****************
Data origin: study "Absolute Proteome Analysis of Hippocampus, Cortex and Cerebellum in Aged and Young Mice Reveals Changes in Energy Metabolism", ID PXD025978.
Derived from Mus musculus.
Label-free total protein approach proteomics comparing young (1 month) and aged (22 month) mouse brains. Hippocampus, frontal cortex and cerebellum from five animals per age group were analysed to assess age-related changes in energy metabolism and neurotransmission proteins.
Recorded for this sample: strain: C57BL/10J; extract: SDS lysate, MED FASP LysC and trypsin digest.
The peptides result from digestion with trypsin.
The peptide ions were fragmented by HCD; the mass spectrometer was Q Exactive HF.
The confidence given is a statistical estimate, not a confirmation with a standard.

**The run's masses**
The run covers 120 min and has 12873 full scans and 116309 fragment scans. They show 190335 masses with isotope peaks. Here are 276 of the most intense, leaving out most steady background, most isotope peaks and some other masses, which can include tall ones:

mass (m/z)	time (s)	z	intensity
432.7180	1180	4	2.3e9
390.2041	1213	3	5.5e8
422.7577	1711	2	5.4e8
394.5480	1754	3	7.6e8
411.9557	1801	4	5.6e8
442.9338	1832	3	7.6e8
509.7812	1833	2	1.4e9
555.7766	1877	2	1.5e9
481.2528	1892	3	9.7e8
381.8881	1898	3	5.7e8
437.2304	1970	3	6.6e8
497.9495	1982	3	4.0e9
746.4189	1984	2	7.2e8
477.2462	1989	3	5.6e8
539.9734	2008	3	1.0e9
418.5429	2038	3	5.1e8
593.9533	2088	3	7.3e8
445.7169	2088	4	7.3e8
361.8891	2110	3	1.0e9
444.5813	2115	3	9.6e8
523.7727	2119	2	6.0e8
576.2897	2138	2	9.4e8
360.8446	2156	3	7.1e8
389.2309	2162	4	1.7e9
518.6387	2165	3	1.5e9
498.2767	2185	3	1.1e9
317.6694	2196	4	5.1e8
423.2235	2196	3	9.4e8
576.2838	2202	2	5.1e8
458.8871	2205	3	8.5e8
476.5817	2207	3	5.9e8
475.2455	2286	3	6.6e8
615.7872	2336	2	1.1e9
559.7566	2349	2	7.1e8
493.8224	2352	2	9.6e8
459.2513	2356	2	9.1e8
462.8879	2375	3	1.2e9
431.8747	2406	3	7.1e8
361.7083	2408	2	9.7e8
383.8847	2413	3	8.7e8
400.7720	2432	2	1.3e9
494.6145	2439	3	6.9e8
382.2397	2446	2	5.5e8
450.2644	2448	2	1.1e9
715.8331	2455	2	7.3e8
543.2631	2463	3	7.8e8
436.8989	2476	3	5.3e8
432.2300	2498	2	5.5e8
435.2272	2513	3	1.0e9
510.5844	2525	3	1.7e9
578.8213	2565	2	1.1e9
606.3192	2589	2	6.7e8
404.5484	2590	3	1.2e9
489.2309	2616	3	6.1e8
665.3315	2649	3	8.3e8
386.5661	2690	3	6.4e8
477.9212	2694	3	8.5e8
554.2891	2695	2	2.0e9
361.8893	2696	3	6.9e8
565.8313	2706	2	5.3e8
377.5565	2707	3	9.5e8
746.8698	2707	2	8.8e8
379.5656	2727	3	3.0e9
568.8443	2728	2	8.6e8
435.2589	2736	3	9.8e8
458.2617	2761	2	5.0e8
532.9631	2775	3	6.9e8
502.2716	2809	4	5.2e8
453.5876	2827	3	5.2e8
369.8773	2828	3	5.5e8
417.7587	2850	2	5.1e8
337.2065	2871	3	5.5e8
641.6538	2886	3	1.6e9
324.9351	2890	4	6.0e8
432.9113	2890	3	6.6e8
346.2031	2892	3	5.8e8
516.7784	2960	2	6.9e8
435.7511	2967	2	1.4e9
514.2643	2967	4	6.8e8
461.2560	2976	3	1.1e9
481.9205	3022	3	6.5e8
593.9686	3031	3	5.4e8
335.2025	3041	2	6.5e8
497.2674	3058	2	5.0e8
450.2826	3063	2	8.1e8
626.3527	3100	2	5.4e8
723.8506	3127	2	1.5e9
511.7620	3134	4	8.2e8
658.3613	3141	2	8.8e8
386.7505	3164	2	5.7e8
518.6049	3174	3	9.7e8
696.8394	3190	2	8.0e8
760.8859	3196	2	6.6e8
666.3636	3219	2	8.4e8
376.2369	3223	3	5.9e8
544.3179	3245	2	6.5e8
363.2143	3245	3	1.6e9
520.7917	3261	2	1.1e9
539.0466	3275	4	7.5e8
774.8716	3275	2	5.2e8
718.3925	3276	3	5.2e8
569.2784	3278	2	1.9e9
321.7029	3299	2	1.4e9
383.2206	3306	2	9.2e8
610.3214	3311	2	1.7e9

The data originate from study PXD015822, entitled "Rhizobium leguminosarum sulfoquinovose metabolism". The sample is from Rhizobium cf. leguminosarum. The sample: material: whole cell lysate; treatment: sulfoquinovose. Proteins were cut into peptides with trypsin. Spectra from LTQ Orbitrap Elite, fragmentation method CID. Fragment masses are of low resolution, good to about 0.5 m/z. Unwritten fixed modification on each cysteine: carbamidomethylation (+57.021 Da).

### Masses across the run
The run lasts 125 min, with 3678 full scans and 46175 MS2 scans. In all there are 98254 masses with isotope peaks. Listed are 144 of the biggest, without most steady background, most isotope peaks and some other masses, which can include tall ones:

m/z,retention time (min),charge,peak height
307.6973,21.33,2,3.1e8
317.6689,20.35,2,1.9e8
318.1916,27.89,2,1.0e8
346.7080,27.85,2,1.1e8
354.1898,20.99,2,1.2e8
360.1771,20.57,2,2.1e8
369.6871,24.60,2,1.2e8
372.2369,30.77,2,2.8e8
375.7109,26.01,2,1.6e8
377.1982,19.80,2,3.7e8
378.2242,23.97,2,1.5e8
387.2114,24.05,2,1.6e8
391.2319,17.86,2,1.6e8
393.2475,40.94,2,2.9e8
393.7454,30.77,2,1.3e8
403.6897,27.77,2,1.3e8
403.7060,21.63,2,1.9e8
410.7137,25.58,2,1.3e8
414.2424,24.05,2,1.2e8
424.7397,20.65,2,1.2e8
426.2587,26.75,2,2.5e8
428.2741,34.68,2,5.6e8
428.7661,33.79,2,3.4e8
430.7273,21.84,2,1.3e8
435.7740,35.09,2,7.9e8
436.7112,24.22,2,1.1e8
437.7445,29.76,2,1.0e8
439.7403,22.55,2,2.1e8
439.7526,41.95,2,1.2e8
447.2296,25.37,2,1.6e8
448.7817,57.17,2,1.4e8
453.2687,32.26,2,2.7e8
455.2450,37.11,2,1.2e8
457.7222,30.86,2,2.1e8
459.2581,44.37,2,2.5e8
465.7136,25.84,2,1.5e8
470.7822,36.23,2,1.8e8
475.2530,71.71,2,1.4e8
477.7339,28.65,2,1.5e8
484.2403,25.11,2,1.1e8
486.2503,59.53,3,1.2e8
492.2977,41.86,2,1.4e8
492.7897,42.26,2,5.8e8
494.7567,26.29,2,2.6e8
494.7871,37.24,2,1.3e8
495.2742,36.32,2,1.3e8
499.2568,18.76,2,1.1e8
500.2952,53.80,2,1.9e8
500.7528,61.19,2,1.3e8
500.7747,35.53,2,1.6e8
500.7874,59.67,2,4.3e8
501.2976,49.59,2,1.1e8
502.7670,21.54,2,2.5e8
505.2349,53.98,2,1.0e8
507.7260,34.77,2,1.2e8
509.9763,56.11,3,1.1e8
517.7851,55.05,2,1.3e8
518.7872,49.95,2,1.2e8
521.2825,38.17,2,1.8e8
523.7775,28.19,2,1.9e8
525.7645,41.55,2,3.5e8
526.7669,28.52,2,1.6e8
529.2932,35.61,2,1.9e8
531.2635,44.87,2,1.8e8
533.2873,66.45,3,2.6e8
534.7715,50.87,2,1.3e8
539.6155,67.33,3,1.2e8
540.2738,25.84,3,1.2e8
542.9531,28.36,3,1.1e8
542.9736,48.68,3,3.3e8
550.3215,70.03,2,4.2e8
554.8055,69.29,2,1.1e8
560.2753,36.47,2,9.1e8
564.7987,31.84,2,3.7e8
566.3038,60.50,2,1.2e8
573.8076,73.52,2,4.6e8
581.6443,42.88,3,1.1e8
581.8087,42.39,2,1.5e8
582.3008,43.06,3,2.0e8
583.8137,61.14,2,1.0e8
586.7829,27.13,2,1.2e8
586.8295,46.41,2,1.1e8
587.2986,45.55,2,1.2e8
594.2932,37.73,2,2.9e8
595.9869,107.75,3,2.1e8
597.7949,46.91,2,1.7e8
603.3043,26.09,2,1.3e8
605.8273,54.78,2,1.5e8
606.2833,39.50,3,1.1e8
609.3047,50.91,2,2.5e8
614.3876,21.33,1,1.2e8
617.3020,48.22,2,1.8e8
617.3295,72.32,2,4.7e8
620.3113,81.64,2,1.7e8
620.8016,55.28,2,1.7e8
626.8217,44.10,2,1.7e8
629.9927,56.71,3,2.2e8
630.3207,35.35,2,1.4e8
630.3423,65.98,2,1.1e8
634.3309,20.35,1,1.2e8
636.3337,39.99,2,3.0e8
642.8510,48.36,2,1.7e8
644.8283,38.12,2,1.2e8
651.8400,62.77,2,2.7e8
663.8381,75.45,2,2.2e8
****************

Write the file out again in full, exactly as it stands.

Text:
Data origin: study "Absolute Proteome Analysis of Hippocampus, Cortex and Cerebellum in Aged and Young Mice Reveals Changes in Energy Metabolism", ID PXD025978.
Derived from Mus musculus.
Label-free total protein approach proteomics comparing young (1 month) and aged (22 month) mouse brains. Hippocampus, frontal cortex and cerebellum from five animals per age group were analysed to assess age-related changes in energy metabolism and neurotransmission proteins.
Recorded for this sample: strain: C57BL/10J; extract: SDS lysate, MED FASP LysC and trypsin digest.
The peptides result from digestion with trypsin.
The peptide ions were fragmented by HCD; the mass spectrometer was Q Exactive HF.
The confidence given is a statistical estimate, not a confirmation with a standard.

**The run's masses**
The run covers 120 min and has 12873 full scans and 116309 fragment scans. They show 190335 masses with isotope peaks. Here are 276 of the most intense, leaving out most steady background, most isotope peaks and some other masses, which can include tall ones:

mass (m/z)	time (s)	z	intensity
432.7180	1180	4	2.3e9
390.2041	1213	3	5.5e8
422.7577	1711	2	5.4e8
394.5480	1754	3	7.6e8
411.9557	1801	4	5.6e8
442.9338	1832	3	7.6e8
509.7812	1833	2	1.4e9
555.7766	1877	2	1.5e9
481.2528	1892	3	9.7e8
381.8881	1898	3	5.7e8
437.2304	1970	3	6.6e8
497.9495	1982	3	4.0e9
746.4189	1984	2	7.2e8
477.2462	1989	3	5.6e8
539.9734	2008	3	1.0e9
418.5429	2038	3	5.1e8
593.9533	2088	3	7.3e8
445.7169	2088	4	7.3e8
361.8891	2110	3	1.0e9
444.5813	2115	3	9.6e8
523.7727	2119	2	6.0e8
576.2897	2138	2	9.4e8
360.8446	2156	3	7.1e8
389.2309	2162	4	1.7e9
518.6387	2165	3	1.5e9
498.2767	2185	3	1.1e9
317.6694	2196	4	5.1e8
423.2235	2196	3	9.4e8
576.2838	2202	2	5.1e8
458.8871	2205	3	8.5e8
476.5817	2207	3	5.9e8
475.2455	2286	3	6.6e8
615.7872	2336	2	1.1e9
559.7566	2349	2	7.1e8
493.8224	2352	2	9.6e8
459.2513	2356	2	9.1e8
462.8879	2375	3	1.2e9
431.8747	2406	3	7.1e8
361.7083	2408	2	9.7e8
383.8847	2413	3	8.7e8
400.7720	2432	2	1.3e9
494.6145	2439	3	6.9e8
382.2397	2446	2	5.5e8
450.2644	2448	2	1.1e9
715.8331	2455	2	7.3e8
543.2631	2463	3	7.8e8
436.8989	2476	3	5.3e8
432.2300	2498	2	5.5e8
435.2272	2513	3	1.0e9
510.5844	2525	3	1.7e9
578.8213	2565	2	1.1e9
606.3192	2589	2	6.7e8
404.5484	2590	3	1.2e9
489.2309	2616	3	6.1e8
665.3315	2649	3	8.3e8
386.5661	2690	3	6.4e8
477.9212	2694	3	8.5e8
554.2891	2695	2	2.0e9
361.8893	2696	3	6.9e8
565.8313	2706	2	5.3e8
377.5565	2707	3	9.5e8
746.8698	2707	2	8.8e8
379.5656	2727	3	3.0e9
568.8443	2728	2	8.6e8
435.2589	2736	3	9.8e8
458.2617	2761	2	5.0e8
532.9631	2775	3	6.9e8
502.2716	2809	4	5.2e8
453.5876	2827	3	5.2e8
369.8773	2828	3	5.5e8
417.7587	2850	2	5.1e8
337.2065	2871	3	5.5e8
641.6538	2886	3	1.6e9
324.9351	2890	4	6.0e8
432.9113	2890	3	6.6e8
346.2031	2892	3	5.8e8
516.7784	2960	2	6.9e8
435.7511	2967	2	1.4e9
514.2643	2967	4	6.8e8
461.2560	2976	3	1.1e9
481.9205	3022	3	6.5e8
593.9686	3031	3	5.4e8
335.2025	3041	2	6.5e8
497.2674	3058	2	5.0e8
450.2826	3063	2	8.1e8
626.3527	3100	2	5.4e8
723.8506	3127	2	1.5e9
511.7620	3134	4	8.2e8
658.3613	3141	2	8.8e8
386.7505	3164	2	5.7e8
518.6049	3174	3	9.7e8
696.8394	3190	2	8.0e8
760.8859	3196	2	6.6e8
666.3636	3219	2	8.4e8
376.2369	3223	3	5.9e8
544.3179	3245	2	6.5e8
363.2143	3245	3	1.6e9
520.7917	3261	2	1.1e9
539.0466	3275	4	7.5e8
774.8716	3275	2	5.2e8
718.3925	3276	3	5.2e8
569.2784	3278	2	1.9e9
321.7029	3299	2	1.4e9
383.2206	3306	2	9.2e8
610.3214	3311	2	1.7e9

The data originate from study PXD015822, entitled "Rhizobium leguminosarum sulfoquinovose metabolism". The sample is from Rhizobium cf. leguminosarum. The sample: material: whole cell lysate; treatment: sulfoquinovose. Proteins were cut into peptides with trypsin. Spectra from LTQ Orbitrap Elite, fragmentation method CID. Fragment masses are of low resolution, good to about 0.5 m/z. Unwritten fixed modification on each cysteine: carbamidomethylation (+57.021 Da).

### Masses across the run
The run lasts 125 min, with 3678 full scans and 46175 MS2 scans. In all there are 98254 masses with isotope peaks. Listed are 144 of the biggest, without most steady background, most isotope peaks and some other masses, which can include tall ones:

m/z,retention time (min),charge,peak height
307.6973,21.33,2,3.1e8
317.6689,20.35,2,1.9e8
318.1916,27.89,2,1.0e8
346.7080,27.85,2,1.1e8
354.1898,20.99,2,1.2e8
360.1771,20.57,2,2.1e8
369.6871,24.60,2,1.2e8
372.2369,30.77,2,2.8e8
375.7109,26.01,2,1.6e8
377.1982,19.80,2,3.7e8
378.2242,23.97,2,1.5e8
387.2114,24.05,2,1.6e8
391.2319,17.86,2,1.6e8
393.2475,40.94,2,2.9e8
393.7454,30.77,2,1.3e8
403.6897,27.77,2,1.3e8
403.7060,21.63,2,1.9e8
410.7137,25.58,2,1.3e8
414.2424,24.05,2,1.2e8
424.7397,20.65,2,1.2e8
426.2587,26.75,2,2.5e8
428.2741,34.68,2,5.6e8
428.7661,33.79,2,3.4e8
430.7273,21.84,2,1.3e8
435.7740,35.09,2,7.9e8
436.7112,24.22,2,1.1e8
437.7445,29.76,2,1.0e8
439.7403,22.55,2,2.1e8
439.7526,41.95,2,1.2e8
447.2296,25.37,2,1.6e8
448.7817,57.17,2,1.4e8
453.2687,32.26,2,2.7e8
455.2450,37.11,2,1.2e8
457.7222,30.86,2,2.1e8
459.2581,44.37,2,2.5e8
465.7136,25.84,2,1.5e8
470.7822,36.23,2,1.8e8
475.2530,71.71,2,1.4e8
477.7339,28.65,2,1.5e8
484.2403,25.11,2,1.1e8
486.2503,59.53,3,1.2e8
492.2977,41.86,2,1.4e8
492.7897,42.26,2,5.8e8
494.7567,26.29,2,2.6e8
494.7871,37.24,2,1.3e8
495.2742,36.32,2,1.3e8
499.2568,18.76,2,1.1e8
500.2952,53.80,2,1.9e8
500.7528,61.19,2,1.3e8
500.7747,35.53,2,1.6e8
500.7874,59.67,2,4.3e8
501.2976,49.59,2,1.1e8
502.7670,21.54,2,2.5e8
505.2349,53.98,2,1.0e8
507.7260,34.77,2,1.2e8
509.9763,56.11,3,1.1e8
517.7851,55.05,2,1.3e8
518.7872,49.95,2,1.2e8
521.2825,38.17,2,1.8e8
523.7775,28.19,2,1.9e8
525.7645,41.55,2,3.5e8
526.7669,28.52,2,1.6e8
529.2932,35.61,2,1.9e8
531.2635,44.87,2,1.8e8
533.2873,66.45,3,2.6e8
534.7715,50.87,2,1.3e8
539.6155,67.33,3,1.2e8
540.2738,25.84,3,1.2e8
542.9531,28.36,3,1.1e8
542.9736,48.68,3,3.3e8
550.3215,70.03,2,4.2e8
554.8055,69.29,2,1.1e8
560.2753,36.47,2,9.1e8
564.7987,31.84,2,3.7e8
566.3038,60.50,2,1.2e8
573.8076,73.52,2,4.6e8
581.6443,42.88,3,1.1e8
581.8087,42.39,2,1.5e8
582.3008,43.06,3,2.0e8
583.8137,61.14,2,1.0e8
586.7829,27.13,2,1.2e8
586.8295,46.41,2,1.1e8
587.2986,45.55,2,1.2e8
594.2932,37.73,2,2.9e8
595.9869,107.75,3,2.1e8
597.7949,46.91,2,1.7e8
603.3043,26.09,2,1.3e8
605.8273,54.78,2,1.5e8
606.2833,39.50,3,1.1e8
609.3047,50.91,2,2.5e8
614.3876,21.33,1,1.2e8
617.3020,48.22,2,1.8e8
617.3295,72.32,2,4.7e8
620.3113,81.64,2,1.7e8
620.8016,55.28,2,1.7e8
626.8217,44.10,2,1.7e8
629.9927,56.71,3,2.2e8
630.3207,35.35,2,1.4e8
630.3423,65.98,2,1.1e8
634.3309,20.35,1,1.2e8
636.3337,39.99,2,3.0e8
642.8510,48.36,2,1.7e8
644.8283,38.12,2,1.2e8
651.8400,62.77,2,2.7e8
663.8381,75.45,2,2.2e8